There’s an argument to be had that wrestling in 2019 is the revenge of the early ’80s. While the territories are not back, there are plenty of companies plying their trade with either TV deals or a solid, loyal fan base able to watch a weekly promotion’s product via YouTube or a direct subscription service.
YouTube really has been the great leveller in terms of gaining a substantial audience. Growing up in the UK in the ’90s I had WCW and WWE, and I was more than fine with that. But I would read certain wrestling publications (the legendary Power Slam for one) and would dream of what the USWA looked like, or imagine what it must be like to watch Smokey Mountain Wrestling. Without the services of a tape trader (and I was too unworldly at that age to reach out to one of them), the likes of the companies mentioned above, and also ECW, NJPW and AJPW were impossibly distant. They seemed unreachable to me from across the water.
A consequence of this for me is that I began to romanticise all of these out of reach promotions, in the same way that someone from Japan might romanticise Paris, for example. The likes of Smoky Mountain Wrestling took on a strange, exotic glamour in my mind, like buried treasures too precious to be brought out into the light.
In particular, I had a mad fascination for the USWA. This may partly have been because they had WWF stars like The Undertaker, Sid and Bret Hart appear on occasion due to a talent trading agreement between the two organisations. But there was also the pictures of wild, bloody scraps, often involving Jerry ‘The King’ Lawler, a world away from his jokey ‘Burger King’ status in the WWF (there was also a strange obsession with the tag team PG-13, mainly because I didn’t know what the name meant).
The point is, I was a wrestling mad kid who was fascinated that there were other promotions out there that looked so decisively different from my beloved WWF and WCW. But there wasn’t an easily accessible way for me as a kid in the UK to engage with these companies. Now, I can’t (I hope) be the only wrestling mad kid at the time who felt this way. Imagine if the likes of SMW, Global Wrestling Federation and the USWA had access to this potential audience and their parents’ wallets. It would have been a welcome injection of revenue and may have potentially kept these companies in business, if only for a few years more at least.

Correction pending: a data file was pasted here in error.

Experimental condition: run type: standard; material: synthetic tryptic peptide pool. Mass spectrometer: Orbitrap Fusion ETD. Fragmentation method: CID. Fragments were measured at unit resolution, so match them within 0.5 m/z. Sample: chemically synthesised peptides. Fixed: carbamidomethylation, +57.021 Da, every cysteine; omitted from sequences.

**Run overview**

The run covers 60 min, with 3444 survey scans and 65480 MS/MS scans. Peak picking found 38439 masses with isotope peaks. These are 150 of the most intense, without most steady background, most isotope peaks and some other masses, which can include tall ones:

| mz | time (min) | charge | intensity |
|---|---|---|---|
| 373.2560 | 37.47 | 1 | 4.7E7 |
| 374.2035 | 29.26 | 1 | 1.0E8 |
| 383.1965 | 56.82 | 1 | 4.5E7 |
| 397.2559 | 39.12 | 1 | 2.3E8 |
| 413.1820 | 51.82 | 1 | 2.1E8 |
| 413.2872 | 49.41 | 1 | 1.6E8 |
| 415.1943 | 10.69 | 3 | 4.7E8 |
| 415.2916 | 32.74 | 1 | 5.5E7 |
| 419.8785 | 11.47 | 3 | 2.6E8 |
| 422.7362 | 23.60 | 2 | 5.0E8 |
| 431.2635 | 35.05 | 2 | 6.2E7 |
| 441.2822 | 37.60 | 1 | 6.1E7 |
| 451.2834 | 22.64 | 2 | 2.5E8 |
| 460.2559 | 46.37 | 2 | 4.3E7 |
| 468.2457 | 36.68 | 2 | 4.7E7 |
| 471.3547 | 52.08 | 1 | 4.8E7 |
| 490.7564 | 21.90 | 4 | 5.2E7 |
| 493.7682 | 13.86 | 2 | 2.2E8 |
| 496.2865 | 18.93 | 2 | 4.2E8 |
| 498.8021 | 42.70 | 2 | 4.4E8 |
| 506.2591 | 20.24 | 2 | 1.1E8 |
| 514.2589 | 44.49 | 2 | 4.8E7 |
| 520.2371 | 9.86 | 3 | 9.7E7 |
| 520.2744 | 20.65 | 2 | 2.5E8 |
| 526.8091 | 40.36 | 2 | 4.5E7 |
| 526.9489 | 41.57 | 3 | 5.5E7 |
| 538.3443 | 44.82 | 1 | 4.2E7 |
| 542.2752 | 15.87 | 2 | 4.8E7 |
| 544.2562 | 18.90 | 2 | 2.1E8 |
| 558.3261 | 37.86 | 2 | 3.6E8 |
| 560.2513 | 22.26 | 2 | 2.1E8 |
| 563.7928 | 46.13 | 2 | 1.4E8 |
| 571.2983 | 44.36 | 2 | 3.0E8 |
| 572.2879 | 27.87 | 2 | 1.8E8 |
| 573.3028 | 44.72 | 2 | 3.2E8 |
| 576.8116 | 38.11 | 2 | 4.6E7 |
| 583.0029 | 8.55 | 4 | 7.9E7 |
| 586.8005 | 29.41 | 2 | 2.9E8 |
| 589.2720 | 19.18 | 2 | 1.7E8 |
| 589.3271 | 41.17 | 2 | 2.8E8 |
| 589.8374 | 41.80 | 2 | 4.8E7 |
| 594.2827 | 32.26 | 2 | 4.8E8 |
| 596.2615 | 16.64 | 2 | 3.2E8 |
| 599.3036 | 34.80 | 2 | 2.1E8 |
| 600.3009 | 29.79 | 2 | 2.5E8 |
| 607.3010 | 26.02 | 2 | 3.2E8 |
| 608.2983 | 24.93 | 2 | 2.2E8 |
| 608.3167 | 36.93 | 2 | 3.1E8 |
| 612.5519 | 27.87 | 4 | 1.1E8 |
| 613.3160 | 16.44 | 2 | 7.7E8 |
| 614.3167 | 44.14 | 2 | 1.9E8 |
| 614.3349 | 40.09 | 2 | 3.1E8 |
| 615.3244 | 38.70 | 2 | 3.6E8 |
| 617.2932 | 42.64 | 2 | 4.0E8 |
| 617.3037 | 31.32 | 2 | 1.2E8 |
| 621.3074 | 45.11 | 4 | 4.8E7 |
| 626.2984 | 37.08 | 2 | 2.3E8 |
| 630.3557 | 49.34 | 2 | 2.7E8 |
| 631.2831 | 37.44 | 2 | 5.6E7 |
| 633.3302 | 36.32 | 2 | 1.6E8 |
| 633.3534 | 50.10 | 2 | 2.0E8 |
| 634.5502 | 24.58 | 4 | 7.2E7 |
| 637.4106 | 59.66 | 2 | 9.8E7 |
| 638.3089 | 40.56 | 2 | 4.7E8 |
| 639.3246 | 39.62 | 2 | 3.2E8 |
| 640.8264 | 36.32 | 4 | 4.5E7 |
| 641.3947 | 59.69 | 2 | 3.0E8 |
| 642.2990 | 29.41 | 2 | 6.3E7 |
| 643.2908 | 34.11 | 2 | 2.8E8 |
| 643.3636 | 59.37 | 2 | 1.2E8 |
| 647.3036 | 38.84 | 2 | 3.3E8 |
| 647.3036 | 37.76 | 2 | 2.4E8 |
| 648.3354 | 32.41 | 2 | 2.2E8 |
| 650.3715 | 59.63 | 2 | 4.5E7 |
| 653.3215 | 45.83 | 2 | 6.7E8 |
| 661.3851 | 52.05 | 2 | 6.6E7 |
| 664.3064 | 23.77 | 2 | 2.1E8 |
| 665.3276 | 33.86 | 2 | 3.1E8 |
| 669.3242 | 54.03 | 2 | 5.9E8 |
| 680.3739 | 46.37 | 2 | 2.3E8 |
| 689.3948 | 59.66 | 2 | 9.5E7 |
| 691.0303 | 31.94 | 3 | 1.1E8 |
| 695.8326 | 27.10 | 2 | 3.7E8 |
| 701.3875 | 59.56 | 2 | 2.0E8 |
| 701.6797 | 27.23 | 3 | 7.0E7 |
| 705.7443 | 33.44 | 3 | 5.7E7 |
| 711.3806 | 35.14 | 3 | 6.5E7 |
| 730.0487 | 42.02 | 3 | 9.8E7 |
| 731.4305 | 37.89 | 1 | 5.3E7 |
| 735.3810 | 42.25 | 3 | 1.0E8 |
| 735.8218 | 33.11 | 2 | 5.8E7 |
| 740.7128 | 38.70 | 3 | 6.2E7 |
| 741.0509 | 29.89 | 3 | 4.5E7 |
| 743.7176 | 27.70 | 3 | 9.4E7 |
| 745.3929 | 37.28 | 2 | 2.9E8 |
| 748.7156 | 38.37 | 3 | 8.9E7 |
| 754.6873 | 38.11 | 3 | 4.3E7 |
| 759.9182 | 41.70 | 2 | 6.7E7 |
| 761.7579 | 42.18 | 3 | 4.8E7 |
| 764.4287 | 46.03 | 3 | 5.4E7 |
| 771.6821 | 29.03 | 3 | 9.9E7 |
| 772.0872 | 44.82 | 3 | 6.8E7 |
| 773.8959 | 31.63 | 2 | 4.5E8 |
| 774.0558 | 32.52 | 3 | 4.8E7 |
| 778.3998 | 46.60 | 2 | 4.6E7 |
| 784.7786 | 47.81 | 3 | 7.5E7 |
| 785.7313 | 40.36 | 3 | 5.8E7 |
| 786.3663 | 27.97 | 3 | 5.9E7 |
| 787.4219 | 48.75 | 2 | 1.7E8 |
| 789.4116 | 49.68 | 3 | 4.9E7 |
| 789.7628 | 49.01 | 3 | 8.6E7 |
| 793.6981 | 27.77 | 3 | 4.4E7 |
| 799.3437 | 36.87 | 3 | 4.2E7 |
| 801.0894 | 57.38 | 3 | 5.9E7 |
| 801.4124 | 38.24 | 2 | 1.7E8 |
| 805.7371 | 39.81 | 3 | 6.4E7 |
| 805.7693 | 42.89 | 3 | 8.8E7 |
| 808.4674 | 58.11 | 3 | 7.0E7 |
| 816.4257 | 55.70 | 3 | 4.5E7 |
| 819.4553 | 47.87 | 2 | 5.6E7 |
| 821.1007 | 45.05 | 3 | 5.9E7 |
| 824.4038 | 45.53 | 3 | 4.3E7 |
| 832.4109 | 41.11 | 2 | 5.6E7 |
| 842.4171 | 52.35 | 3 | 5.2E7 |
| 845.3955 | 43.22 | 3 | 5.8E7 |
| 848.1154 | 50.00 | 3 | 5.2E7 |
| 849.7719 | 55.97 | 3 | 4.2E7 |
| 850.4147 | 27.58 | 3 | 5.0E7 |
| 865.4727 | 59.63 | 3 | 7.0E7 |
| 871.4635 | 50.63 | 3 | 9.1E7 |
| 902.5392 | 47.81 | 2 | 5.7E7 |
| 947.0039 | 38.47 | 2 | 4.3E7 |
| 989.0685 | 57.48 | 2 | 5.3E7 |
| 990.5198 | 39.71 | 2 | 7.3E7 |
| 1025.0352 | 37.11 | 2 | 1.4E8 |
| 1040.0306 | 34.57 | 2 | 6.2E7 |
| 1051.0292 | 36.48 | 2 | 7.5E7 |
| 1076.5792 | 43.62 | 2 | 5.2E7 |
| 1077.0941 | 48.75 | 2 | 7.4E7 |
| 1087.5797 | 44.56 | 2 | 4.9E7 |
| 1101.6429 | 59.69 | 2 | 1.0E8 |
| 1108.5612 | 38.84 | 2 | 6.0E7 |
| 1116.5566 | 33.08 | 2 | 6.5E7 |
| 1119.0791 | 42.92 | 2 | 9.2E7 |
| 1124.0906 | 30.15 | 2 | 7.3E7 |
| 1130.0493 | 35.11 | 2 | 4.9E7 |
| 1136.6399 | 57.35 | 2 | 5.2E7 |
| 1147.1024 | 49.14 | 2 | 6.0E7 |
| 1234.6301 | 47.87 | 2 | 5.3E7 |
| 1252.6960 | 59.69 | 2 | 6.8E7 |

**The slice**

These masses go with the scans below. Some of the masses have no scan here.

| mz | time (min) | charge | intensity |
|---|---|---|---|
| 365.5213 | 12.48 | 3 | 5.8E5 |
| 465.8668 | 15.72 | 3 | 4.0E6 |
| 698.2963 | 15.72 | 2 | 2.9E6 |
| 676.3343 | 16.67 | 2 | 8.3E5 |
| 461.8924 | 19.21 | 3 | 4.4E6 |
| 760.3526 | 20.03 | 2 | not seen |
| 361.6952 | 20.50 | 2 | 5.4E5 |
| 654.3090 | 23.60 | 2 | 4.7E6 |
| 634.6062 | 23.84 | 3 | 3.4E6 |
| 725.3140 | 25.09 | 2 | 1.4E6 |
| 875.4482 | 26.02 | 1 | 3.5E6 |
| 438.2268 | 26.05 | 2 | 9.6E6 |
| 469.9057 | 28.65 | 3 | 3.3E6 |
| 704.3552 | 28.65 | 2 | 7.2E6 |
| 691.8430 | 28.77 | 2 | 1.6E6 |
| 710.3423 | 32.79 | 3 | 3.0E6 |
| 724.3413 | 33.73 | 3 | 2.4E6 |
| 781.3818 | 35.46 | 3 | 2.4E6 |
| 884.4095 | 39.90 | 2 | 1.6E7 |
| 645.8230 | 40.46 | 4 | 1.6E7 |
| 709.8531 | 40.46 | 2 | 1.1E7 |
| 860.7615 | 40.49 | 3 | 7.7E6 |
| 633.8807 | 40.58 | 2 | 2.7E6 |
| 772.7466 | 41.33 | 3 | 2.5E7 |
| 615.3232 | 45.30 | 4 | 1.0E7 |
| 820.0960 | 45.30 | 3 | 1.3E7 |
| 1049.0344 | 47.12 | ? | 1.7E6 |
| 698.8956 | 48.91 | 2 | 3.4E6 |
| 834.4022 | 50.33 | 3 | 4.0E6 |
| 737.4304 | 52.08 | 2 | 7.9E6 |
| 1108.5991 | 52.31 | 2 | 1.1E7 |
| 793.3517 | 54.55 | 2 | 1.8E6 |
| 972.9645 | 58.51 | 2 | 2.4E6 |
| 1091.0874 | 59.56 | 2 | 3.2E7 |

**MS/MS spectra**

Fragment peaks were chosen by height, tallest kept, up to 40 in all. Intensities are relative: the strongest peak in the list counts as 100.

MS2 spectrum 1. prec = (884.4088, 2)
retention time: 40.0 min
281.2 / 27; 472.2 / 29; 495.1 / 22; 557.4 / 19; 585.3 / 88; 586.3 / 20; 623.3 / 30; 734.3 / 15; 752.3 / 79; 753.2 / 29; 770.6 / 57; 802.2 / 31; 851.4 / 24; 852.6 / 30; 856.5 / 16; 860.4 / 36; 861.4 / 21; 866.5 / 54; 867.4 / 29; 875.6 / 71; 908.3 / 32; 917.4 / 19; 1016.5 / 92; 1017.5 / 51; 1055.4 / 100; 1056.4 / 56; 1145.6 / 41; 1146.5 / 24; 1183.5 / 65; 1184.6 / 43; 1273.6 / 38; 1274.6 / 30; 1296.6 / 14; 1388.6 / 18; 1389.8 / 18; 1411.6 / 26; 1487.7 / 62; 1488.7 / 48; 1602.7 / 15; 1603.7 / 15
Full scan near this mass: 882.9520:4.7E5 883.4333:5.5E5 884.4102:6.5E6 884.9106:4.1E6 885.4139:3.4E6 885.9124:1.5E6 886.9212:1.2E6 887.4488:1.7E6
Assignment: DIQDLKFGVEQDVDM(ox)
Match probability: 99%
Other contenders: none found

If only they had access then to what wrestling companies have now, the great global free market: the internet.
The Modern YouTube Age
We all know the many changes that the internet has made to our lives and the way we experience culture; a lot of it good, a lot of it bad. In terms of wrestling though, the change has been substantial and magnificent. The key has been one of access.
The global spread of the internet means that promotions can now have access to homes across the world and not just in their local territory, tied down by the limited exposure offered by a TV deal with a small, regional station. There might not be the same interest in wrestling as there was during its 1990’s peak, but there is still plenty of money to be made, and opening up the market means to increase the potential audience size you can attract. The larger the audience, the larger the profit. Simple.
YouTube and social media have exponentially expanded the range of audience a company can appeal to and communicate with. For better or worse this has meant a turning away from the traditional screen and print forms of media, but also the costs involved in these.
For a long time TV was considered the shop window for a promotion, enticing people into the arenas or ‘clubs’ for house and major weekly shows in the territory days and purchasing lucrative Pay-per-View shows in the ‘modern’ age.
Wrestling TV shows of course still perform this function, but the internet has provided a much more accessible way for promotions to get the product out and fans to be able to watch.
YouTube has been the key digital platform in this respect. Available worldwide for no cost, the platform allows a company to get its talents seen without having to worry about expensive televisual productions.
Many promotions have an official YouTube channel and use this to put up key clips of action from their shows and sometimes whole matches. Their fans can get quick updates on the main stories and angles, while also conveniently allowing the promotion to show the best, most enticing parts of their shows and cutting away any fat or gristle there may have been on the night.
Not only this, it allows the curious fan who has just come across a recommendation for a promotion, from social media or word of mouth, a chance to see what the fuss is about, a taster session if you will, without any risk or cost. If the said fan doesn’t like what they see, neither fan or audience gain anything, but neither do they lose anything either. Certainly for the fan, they avoid the expense of paying high prices for uncertain quality from the tape trading circuit, as would have been the case in the nineties.